MUSIC / Between the lines: Nick Kimberley on Julia Hollander's new production of Eugene Onegin for English National Opera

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If Brian Mawhinney were to take too seriously Tchaikovsky's Eugene Onegin and the effect reading novels in it has on an impressionable adolescent, he might consign all literature to pulp. Despite the opera's title, the focus of attention is Tatyana, an innocent who knows of love only from books. Yet when she writes her own love letter to Onegin, Tchaikovsky's music tells us that her love is none the less real, adult and unimpeachable. How could Tchaikovsky write music to suggest otherwise? The composer, who himself married on the basis of a couple of love letters, in order to mask his homosexuality, knew only to make his music wholehearted. The ambiguities of Pushkin's original verse-novel weren't lost on him, but nor did they much interest him.

Graham Vick's 1989 production for the English National Opera successfully probed the work's fissures, and a year ago ENO announced a revival of that staging. Since then, though, plans have changed, and Julia Hollander now has charge of a new production. It's brave of ENO to commit itself, in straitened times, to a new version. I only wish I could give an unequivocal welcome to Hollander's production. Incidental details suggest careful thought. Caroline Pope's choreography tellingly contrasts the sexuality of the Act 1 peasant dance with the formality of the high society polonaise in Act 3. When Tatyana goes to her bed, she pretends that the crumpled blankets are the sleeping body of her fantasy lover. After Onegin kills Lensky in the duel, he rushes to fold him in an embrace that reveals his true feelings. Yet such moments cannot support the broad arch of the drama, which crumbles beneath unfocused movement and ritual business. The dances have had the life choreographed out of them and the excessive precision of the crowd scenes is oddly clumsy.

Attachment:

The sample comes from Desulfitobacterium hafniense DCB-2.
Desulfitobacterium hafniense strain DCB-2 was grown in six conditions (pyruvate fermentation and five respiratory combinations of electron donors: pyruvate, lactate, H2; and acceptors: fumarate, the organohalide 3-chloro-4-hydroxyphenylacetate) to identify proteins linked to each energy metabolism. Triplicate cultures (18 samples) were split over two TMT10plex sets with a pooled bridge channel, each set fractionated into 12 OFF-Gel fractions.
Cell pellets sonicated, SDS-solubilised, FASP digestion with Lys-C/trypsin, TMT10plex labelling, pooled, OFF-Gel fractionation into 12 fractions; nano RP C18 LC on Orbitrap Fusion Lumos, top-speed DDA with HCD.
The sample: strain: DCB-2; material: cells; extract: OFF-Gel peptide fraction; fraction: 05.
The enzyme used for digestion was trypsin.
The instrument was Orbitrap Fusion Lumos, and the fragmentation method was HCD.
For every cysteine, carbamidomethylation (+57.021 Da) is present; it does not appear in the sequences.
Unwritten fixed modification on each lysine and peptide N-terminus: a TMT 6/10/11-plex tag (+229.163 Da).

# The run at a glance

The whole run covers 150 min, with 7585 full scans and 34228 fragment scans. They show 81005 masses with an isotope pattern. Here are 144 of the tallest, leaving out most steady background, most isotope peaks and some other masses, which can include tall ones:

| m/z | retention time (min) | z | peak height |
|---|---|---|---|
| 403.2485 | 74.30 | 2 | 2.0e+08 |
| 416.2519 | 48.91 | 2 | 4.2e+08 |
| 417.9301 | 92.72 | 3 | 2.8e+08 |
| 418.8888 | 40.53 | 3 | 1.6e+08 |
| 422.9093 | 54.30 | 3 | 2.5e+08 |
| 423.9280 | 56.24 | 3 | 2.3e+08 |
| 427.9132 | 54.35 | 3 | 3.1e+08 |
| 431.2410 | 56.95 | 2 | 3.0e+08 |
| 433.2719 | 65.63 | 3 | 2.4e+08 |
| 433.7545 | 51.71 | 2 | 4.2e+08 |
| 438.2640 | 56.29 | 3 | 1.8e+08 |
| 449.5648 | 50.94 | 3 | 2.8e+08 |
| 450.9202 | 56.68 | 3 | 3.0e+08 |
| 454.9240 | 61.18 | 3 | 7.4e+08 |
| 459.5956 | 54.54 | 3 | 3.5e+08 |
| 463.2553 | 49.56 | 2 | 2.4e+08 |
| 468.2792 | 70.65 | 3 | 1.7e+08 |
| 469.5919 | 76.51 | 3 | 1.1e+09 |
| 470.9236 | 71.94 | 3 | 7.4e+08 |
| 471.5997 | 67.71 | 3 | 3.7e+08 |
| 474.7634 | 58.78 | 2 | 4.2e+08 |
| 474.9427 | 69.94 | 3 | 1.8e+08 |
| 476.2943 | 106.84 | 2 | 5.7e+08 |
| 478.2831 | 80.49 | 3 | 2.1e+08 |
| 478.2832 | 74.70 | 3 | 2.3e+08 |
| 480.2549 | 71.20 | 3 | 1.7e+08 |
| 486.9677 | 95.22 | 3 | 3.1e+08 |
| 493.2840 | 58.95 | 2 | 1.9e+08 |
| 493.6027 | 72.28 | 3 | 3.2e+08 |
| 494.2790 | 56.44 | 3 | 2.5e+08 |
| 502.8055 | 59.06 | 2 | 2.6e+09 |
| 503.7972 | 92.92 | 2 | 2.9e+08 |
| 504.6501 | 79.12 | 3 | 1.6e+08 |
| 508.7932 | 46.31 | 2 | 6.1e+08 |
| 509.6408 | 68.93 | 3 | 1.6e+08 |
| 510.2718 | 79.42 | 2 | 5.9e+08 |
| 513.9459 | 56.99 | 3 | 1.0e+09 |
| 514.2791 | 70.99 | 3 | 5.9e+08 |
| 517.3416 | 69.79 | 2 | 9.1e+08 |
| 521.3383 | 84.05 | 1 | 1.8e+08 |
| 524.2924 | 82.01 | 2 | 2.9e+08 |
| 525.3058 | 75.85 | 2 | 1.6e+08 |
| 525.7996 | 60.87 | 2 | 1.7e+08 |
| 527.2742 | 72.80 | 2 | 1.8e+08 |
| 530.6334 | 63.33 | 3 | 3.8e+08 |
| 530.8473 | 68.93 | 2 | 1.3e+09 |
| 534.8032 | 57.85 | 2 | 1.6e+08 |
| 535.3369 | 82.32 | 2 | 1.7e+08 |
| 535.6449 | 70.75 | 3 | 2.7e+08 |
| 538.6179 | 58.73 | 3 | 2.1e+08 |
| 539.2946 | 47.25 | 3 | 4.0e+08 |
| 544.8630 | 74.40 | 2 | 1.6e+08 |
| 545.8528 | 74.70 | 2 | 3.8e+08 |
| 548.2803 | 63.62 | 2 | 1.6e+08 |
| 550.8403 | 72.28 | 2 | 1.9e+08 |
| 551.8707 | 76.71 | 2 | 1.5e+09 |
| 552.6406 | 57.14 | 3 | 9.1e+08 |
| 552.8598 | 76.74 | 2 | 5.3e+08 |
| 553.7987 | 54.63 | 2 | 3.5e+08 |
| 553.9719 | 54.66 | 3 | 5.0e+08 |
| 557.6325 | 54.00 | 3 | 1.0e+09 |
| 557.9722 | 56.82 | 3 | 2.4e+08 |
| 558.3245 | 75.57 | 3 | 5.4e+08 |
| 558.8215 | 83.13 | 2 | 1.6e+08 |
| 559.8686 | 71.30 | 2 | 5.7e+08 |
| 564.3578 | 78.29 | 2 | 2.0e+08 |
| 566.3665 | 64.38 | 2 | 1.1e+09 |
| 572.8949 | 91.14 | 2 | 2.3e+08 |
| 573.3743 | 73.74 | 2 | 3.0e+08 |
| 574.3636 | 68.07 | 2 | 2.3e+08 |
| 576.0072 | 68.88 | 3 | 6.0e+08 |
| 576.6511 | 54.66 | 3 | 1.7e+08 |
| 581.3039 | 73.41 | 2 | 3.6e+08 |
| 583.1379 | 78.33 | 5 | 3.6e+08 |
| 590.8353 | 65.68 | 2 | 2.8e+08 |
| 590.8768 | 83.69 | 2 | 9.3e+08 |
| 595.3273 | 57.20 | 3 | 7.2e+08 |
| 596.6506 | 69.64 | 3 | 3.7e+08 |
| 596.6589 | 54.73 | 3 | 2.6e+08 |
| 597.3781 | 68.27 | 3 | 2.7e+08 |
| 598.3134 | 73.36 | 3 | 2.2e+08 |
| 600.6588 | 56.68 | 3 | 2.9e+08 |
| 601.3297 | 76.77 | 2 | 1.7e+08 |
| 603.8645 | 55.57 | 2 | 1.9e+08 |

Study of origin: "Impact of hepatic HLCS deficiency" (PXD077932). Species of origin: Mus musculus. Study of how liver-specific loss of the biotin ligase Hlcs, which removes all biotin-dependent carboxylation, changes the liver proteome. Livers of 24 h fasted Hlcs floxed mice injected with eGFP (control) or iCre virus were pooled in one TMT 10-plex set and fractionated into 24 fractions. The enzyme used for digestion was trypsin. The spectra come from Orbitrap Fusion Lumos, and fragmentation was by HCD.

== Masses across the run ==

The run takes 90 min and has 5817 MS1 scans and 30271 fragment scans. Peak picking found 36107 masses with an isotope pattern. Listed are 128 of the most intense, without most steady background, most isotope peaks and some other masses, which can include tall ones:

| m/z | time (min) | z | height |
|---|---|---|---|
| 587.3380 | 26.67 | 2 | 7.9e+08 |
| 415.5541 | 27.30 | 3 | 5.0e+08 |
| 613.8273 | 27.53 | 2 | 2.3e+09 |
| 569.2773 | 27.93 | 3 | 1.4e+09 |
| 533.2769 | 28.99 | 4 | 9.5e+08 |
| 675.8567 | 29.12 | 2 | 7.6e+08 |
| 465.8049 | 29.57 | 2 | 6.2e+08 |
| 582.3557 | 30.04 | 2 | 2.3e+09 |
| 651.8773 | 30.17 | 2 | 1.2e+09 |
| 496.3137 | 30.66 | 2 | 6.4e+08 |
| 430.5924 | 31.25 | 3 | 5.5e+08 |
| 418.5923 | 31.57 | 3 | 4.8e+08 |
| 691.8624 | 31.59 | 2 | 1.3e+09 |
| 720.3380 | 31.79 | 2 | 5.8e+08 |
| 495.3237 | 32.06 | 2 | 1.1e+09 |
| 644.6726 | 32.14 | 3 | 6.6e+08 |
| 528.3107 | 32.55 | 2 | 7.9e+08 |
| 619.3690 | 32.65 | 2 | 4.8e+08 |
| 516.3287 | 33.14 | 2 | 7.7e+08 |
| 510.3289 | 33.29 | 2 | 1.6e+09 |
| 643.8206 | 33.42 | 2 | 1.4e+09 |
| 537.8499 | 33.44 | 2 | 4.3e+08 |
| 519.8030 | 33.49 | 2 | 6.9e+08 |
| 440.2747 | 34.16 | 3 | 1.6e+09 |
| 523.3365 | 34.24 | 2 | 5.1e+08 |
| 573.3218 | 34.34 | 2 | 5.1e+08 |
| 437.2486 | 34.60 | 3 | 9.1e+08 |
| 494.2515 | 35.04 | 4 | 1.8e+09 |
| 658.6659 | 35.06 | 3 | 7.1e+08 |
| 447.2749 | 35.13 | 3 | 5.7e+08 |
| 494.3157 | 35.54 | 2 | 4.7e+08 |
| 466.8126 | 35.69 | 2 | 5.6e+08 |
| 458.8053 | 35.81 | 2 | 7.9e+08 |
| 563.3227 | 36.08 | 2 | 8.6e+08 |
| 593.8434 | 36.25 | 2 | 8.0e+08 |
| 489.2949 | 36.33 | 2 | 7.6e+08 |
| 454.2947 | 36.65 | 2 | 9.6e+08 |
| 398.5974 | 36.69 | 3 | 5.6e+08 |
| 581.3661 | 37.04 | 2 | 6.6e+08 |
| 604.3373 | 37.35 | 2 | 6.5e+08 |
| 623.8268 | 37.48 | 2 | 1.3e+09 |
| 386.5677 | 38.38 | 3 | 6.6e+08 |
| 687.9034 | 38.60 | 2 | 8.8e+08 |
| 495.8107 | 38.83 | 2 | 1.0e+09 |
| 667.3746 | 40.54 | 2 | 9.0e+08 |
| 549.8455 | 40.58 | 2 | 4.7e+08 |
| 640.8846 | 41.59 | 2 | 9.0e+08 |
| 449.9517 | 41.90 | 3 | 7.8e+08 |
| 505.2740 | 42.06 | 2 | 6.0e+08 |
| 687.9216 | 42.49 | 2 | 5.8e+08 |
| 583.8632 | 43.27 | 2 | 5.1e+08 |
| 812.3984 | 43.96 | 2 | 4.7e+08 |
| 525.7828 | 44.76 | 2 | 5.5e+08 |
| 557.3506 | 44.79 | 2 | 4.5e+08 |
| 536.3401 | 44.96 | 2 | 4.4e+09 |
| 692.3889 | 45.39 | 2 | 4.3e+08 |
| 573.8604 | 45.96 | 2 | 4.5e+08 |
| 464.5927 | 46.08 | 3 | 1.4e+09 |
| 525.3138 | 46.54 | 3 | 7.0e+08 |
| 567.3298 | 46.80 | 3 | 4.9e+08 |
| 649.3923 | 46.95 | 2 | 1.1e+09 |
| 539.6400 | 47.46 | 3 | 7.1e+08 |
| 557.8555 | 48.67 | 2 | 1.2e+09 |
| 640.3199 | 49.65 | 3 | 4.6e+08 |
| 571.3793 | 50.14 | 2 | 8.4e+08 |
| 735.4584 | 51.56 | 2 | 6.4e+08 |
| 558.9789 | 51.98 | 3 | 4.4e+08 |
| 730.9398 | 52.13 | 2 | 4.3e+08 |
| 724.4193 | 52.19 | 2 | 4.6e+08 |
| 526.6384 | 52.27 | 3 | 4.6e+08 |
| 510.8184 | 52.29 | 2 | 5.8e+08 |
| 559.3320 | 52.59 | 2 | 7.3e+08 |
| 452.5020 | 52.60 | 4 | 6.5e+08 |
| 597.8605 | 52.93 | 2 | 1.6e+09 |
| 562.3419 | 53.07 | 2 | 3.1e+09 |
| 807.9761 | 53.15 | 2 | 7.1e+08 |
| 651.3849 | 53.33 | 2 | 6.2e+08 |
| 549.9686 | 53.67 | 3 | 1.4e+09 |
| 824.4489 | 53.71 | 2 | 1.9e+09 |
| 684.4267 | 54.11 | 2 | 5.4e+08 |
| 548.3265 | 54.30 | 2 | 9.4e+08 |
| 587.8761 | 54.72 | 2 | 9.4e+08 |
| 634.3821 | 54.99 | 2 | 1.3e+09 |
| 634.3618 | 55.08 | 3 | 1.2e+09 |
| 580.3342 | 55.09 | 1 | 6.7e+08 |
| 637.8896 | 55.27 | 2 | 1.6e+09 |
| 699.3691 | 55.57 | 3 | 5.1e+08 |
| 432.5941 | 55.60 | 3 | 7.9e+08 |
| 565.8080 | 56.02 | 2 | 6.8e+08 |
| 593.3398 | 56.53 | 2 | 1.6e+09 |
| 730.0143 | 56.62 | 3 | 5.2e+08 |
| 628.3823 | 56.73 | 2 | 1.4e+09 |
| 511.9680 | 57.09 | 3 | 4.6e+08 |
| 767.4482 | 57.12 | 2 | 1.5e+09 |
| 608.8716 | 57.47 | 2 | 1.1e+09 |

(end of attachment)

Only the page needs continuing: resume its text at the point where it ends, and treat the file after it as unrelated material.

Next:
Fotini Dimou's sets aim at a salon painterliness, all rustic hues at the beginning, stark and brutal by the end. The raised platform, used in some scenes to divide the stage diagonally, is more a hindrance than a help. A huge picture frame at the rear only emphasises the stiffness of the movement.

Peter Coleman-Wright is an arrogantly sexy Onegin. If the voice lacks some weight, it is cleanly produced, and his enunciation of David Lloyd- Jones' translation is exemplary. On stage Cathryn Pope often radiates a vacant diffidence that suits Tatyana; at other times her shifting emotions require a more subtle register, although the voice copes well. As Lensky, Bonaventura Bottone, usually a stage natural, seems rigid in both voice and body. Alexander Polianichko (from the Kirov) makes an impressive London conducting debut, delivering preludes at some speed, securing something more spacious once the curtain rises. His contact with the singers seemed less precise than his control of the orchestra, perhaps a sign that the production still requires focus. Maybe that will come as the run continues and isolated details are integrated.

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